A prominent city housing group will be targeting a Baltimore County neighborhood for the first time -- part of a broad campaign to halt the decline of Hillendale, community leaders announced last night.
Neighborhood Housing Services of Baltimore Inc., a private, nonprofit group, will offer counseling, low-interest loans and other programs to stop the flight of homeowners and the conversion of their properties to rental units.
"Hillendale, from the city line, tends to have a disproportionate number of rental properties," said County Councilman Douglas B. Riley, a Towson Republican. "It's generally recognized owner-occupied homes tend to be better maintained than rental properties."
The NHS initiative was announced as residents and business leaders met to discuss declining home ownership, increasing crime and poor performance by area schoolchildren.
"The neighborhood is not distressed in an urban sense," said Michael Braswell, NHS's executive director for 16 years. "But it certainly is under some pressure."
For-sale signs are as prevalent as blooming azaleas in the 40-year-old neighborhood, which includes brick rowhouses, Dutch Colonial townhouses, bungalows and apartment complexes. Mr. Braswell cites a soft real estate market as part of the reason, as well as anecdotal evidence that investors are buying houses at low prices and renting them out -- a trend that NHS intends to track.
Peggy Lombardi, 60, who has lived in a Hillendale rowhouse for 39 years, has witnessed the change. "People are running. They're running scared."
She doesn't quite understand it. "We've always had a very strong community association. We want to make sure the neighborhood stays nice."
New resident M. C. Tiralla was attracted to Hillendale, where house prices range from $79,000 to $85,000, because of its convenience and affordability. She wants to keep the neighborhood stable through home ownership.
"Right now is a critical time," Ms. Tiralla said. "It will go down if steps are not taken."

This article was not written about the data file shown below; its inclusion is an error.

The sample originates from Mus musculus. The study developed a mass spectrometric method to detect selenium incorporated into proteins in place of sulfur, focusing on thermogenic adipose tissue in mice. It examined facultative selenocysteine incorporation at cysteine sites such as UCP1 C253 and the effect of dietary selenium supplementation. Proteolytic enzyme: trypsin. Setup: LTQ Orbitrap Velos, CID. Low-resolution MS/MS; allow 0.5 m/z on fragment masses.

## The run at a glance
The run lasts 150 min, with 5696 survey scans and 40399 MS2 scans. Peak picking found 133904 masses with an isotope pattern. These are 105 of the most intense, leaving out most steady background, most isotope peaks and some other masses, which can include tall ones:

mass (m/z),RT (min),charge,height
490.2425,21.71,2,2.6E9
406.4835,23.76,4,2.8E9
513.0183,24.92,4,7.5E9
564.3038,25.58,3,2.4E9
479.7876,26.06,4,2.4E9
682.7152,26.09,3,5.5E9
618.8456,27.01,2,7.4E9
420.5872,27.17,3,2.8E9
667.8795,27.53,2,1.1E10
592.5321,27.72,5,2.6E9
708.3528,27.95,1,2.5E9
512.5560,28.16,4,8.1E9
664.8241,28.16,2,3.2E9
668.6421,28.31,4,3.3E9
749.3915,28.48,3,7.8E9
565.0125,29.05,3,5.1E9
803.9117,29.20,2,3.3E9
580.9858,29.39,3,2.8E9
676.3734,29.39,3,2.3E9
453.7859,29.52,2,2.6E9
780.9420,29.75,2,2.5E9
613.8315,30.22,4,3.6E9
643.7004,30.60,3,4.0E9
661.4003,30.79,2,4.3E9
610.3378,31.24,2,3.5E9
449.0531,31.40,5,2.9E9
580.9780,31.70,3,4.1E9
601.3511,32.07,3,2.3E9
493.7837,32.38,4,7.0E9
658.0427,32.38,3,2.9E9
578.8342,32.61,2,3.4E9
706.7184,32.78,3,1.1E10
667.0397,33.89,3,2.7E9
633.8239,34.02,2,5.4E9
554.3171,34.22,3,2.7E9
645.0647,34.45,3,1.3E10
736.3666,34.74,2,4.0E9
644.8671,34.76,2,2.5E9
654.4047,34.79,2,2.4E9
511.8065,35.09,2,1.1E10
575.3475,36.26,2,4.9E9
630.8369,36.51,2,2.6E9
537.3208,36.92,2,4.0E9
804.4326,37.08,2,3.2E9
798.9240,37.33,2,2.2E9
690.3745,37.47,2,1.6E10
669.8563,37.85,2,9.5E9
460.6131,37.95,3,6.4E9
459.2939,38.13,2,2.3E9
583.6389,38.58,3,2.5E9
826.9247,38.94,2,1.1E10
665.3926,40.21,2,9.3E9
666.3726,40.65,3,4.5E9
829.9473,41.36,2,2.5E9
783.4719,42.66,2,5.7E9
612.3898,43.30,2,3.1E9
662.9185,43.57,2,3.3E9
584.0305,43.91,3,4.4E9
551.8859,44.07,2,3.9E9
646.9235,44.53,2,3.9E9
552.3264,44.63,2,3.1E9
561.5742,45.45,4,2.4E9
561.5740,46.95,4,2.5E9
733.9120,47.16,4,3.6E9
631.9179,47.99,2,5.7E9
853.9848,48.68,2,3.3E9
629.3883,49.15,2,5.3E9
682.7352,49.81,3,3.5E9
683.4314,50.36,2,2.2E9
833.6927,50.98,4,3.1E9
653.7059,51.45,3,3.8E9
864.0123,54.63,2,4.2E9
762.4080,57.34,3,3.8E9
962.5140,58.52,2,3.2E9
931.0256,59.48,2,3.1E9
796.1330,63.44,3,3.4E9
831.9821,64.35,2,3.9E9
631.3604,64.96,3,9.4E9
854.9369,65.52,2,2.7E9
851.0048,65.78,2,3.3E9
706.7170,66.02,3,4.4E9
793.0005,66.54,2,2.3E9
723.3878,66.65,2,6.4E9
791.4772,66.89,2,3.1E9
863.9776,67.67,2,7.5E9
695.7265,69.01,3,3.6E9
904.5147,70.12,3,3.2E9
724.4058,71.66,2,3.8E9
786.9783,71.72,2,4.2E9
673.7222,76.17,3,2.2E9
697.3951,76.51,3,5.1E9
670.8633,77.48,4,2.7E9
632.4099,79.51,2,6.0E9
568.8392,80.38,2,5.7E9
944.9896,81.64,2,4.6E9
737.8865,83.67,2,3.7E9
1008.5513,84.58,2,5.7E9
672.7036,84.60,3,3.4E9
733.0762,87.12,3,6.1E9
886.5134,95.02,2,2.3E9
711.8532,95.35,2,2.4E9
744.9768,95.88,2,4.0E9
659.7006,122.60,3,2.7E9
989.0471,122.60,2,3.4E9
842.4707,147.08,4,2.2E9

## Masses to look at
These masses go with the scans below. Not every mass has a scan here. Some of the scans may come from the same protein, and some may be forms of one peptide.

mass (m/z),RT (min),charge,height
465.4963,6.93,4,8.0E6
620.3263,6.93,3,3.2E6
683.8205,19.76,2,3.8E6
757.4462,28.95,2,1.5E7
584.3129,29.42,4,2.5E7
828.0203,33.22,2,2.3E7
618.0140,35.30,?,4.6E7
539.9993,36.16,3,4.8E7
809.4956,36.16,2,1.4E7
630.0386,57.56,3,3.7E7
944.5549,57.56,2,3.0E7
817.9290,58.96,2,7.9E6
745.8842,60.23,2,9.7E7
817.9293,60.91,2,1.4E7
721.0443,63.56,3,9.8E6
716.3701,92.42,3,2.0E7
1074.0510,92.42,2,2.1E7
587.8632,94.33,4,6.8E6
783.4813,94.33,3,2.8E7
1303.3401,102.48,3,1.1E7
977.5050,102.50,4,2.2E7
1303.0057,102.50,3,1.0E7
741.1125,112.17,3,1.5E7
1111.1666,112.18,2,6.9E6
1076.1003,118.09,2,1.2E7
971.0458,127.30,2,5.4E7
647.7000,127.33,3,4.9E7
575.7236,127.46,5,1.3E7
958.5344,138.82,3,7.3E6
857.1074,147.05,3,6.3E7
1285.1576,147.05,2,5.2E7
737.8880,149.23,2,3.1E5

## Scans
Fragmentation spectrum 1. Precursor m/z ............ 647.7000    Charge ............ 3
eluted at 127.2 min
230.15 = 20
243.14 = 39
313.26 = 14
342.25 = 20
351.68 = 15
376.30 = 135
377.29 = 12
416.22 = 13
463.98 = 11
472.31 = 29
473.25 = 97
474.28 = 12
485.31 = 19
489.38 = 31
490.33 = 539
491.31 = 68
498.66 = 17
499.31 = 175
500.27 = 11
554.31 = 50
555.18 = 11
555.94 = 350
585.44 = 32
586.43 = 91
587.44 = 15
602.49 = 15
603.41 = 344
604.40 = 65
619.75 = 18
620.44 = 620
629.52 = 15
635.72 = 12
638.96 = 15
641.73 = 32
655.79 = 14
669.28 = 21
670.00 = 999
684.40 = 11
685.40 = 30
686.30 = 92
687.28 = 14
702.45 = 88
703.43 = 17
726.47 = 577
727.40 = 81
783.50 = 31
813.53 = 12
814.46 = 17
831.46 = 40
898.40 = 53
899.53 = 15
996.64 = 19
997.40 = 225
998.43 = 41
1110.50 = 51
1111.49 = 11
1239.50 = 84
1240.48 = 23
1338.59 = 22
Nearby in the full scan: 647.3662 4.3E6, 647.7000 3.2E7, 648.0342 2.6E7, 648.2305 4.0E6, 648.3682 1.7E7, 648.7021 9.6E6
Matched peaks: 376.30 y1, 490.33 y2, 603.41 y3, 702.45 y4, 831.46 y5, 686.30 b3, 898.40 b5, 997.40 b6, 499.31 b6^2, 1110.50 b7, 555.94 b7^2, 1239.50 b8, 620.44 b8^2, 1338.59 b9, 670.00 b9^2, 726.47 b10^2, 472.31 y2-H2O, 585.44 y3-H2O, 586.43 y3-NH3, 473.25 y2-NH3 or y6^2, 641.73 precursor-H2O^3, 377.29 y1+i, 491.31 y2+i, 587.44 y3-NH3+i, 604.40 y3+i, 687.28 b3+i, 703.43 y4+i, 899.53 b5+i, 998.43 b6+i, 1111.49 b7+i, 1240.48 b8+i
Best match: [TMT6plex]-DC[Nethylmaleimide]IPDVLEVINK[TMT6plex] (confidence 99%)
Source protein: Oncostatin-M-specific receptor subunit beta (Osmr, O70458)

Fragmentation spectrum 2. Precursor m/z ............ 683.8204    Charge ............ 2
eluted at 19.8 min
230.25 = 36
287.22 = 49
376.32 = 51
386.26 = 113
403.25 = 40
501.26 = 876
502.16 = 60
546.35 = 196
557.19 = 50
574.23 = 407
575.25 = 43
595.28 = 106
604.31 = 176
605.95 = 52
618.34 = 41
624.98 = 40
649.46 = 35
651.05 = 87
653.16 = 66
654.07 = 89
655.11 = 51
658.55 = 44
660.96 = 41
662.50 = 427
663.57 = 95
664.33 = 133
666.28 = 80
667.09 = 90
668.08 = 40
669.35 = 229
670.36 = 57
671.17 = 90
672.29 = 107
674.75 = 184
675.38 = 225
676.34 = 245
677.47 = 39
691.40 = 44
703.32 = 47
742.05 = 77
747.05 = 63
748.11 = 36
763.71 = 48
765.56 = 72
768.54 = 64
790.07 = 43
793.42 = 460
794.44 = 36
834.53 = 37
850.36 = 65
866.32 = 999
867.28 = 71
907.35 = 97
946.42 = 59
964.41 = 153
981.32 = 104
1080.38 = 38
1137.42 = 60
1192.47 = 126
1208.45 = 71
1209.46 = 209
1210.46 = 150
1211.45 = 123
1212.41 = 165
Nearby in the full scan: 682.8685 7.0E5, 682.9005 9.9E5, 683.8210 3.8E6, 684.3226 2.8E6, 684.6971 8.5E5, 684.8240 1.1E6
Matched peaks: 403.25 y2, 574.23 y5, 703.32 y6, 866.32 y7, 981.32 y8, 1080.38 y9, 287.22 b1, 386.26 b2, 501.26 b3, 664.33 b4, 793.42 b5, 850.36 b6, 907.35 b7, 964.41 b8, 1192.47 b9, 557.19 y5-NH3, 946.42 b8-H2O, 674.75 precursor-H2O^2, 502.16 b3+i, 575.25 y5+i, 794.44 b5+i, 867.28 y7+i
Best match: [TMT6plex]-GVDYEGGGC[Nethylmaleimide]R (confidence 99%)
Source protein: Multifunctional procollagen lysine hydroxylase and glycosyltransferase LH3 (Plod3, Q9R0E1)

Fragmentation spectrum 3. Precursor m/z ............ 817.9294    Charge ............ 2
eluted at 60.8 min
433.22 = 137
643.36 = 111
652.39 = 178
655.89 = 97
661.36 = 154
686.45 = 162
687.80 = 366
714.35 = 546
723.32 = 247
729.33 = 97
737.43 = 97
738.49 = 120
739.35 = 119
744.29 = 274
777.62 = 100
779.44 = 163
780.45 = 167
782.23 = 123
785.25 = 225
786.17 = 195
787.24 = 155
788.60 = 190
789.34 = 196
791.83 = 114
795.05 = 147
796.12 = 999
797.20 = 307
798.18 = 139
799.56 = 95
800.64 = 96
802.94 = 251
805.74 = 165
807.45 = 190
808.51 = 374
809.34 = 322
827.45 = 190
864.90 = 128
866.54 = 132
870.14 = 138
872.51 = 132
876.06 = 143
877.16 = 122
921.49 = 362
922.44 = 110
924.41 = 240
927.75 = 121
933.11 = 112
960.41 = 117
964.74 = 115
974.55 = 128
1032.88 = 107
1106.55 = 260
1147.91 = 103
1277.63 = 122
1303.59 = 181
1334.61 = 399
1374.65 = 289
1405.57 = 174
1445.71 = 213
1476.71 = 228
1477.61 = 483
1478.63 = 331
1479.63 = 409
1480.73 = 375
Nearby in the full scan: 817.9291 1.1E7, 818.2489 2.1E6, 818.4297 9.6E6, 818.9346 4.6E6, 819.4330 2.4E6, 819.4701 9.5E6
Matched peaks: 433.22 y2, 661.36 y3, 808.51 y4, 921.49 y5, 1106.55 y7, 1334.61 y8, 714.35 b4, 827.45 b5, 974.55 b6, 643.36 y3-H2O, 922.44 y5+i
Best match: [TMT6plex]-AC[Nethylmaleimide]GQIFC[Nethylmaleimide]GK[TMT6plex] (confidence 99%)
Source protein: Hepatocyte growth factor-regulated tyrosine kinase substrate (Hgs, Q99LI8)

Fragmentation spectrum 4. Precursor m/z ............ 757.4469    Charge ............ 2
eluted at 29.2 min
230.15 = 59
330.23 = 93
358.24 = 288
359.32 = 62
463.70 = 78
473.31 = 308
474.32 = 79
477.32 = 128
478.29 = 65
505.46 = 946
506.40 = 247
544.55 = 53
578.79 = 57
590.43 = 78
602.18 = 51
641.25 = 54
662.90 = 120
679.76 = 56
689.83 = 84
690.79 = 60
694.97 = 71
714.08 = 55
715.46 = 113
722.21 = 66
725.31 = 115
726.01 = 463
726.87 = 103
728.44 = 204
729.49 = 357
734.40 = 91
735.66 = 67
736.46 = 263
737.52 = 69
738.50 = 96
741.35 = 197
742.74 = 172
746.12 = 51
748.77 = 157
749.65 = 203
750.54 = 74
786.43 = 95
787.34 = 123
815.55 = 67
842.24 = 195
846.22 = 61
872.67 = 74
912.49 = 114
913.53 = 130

County revitalization efforts go much further than housing programs in Hillendale, an area bordered by Taylor Avenue, Loch Raven Boulevard, Perring Parkway and the city line.
Recently, police began several anti-crime campaigns, including a robbery detail and active surveillance to thwart juvenile crime, drug activity and assaults. "My goal is to get the community out of being a community in need," said Maj. Michael H. Stelmack, commander of the Towson precinct.
He and his officers also have become involved at Halstead Academy, the magnet school that focuses on math, science, visual arts and technology. They participate in a program in which classrooms "adopt" an officer. They eat lunch with the students and staff a Police Athletic League center.
And despite Halstead's low scores on statewide tests, principal Ellen H. Rappoport is offering new energy in her second year at the school. Halstead, which has received grants to boost resources, also has started a family center to encourage parents to visit the school, which has a new mural painted by 48 students.
NHS, an affiliate of a national network with offices in 150 cities, works in neighborhoods on the brink -- those it can keep from teetering over the edge, Mr. Braswell said, adding that the organization only becomes involved in communities where it has been invited. The organization has been involved since 1974 in city neighborhoods such as Patterson Park, Coppin Heights, Irvington and Govans.
"NHS's specialty is to raise the rate of owner-occupied homes and address rental properties," said Penny Johnson of the county Office of Community Conservation, which has targeted Hillendale as an area at risk.
The housing group plans to open a Hillendale-area office with three staffers by the end of next month.
Pub Date: 5/03/96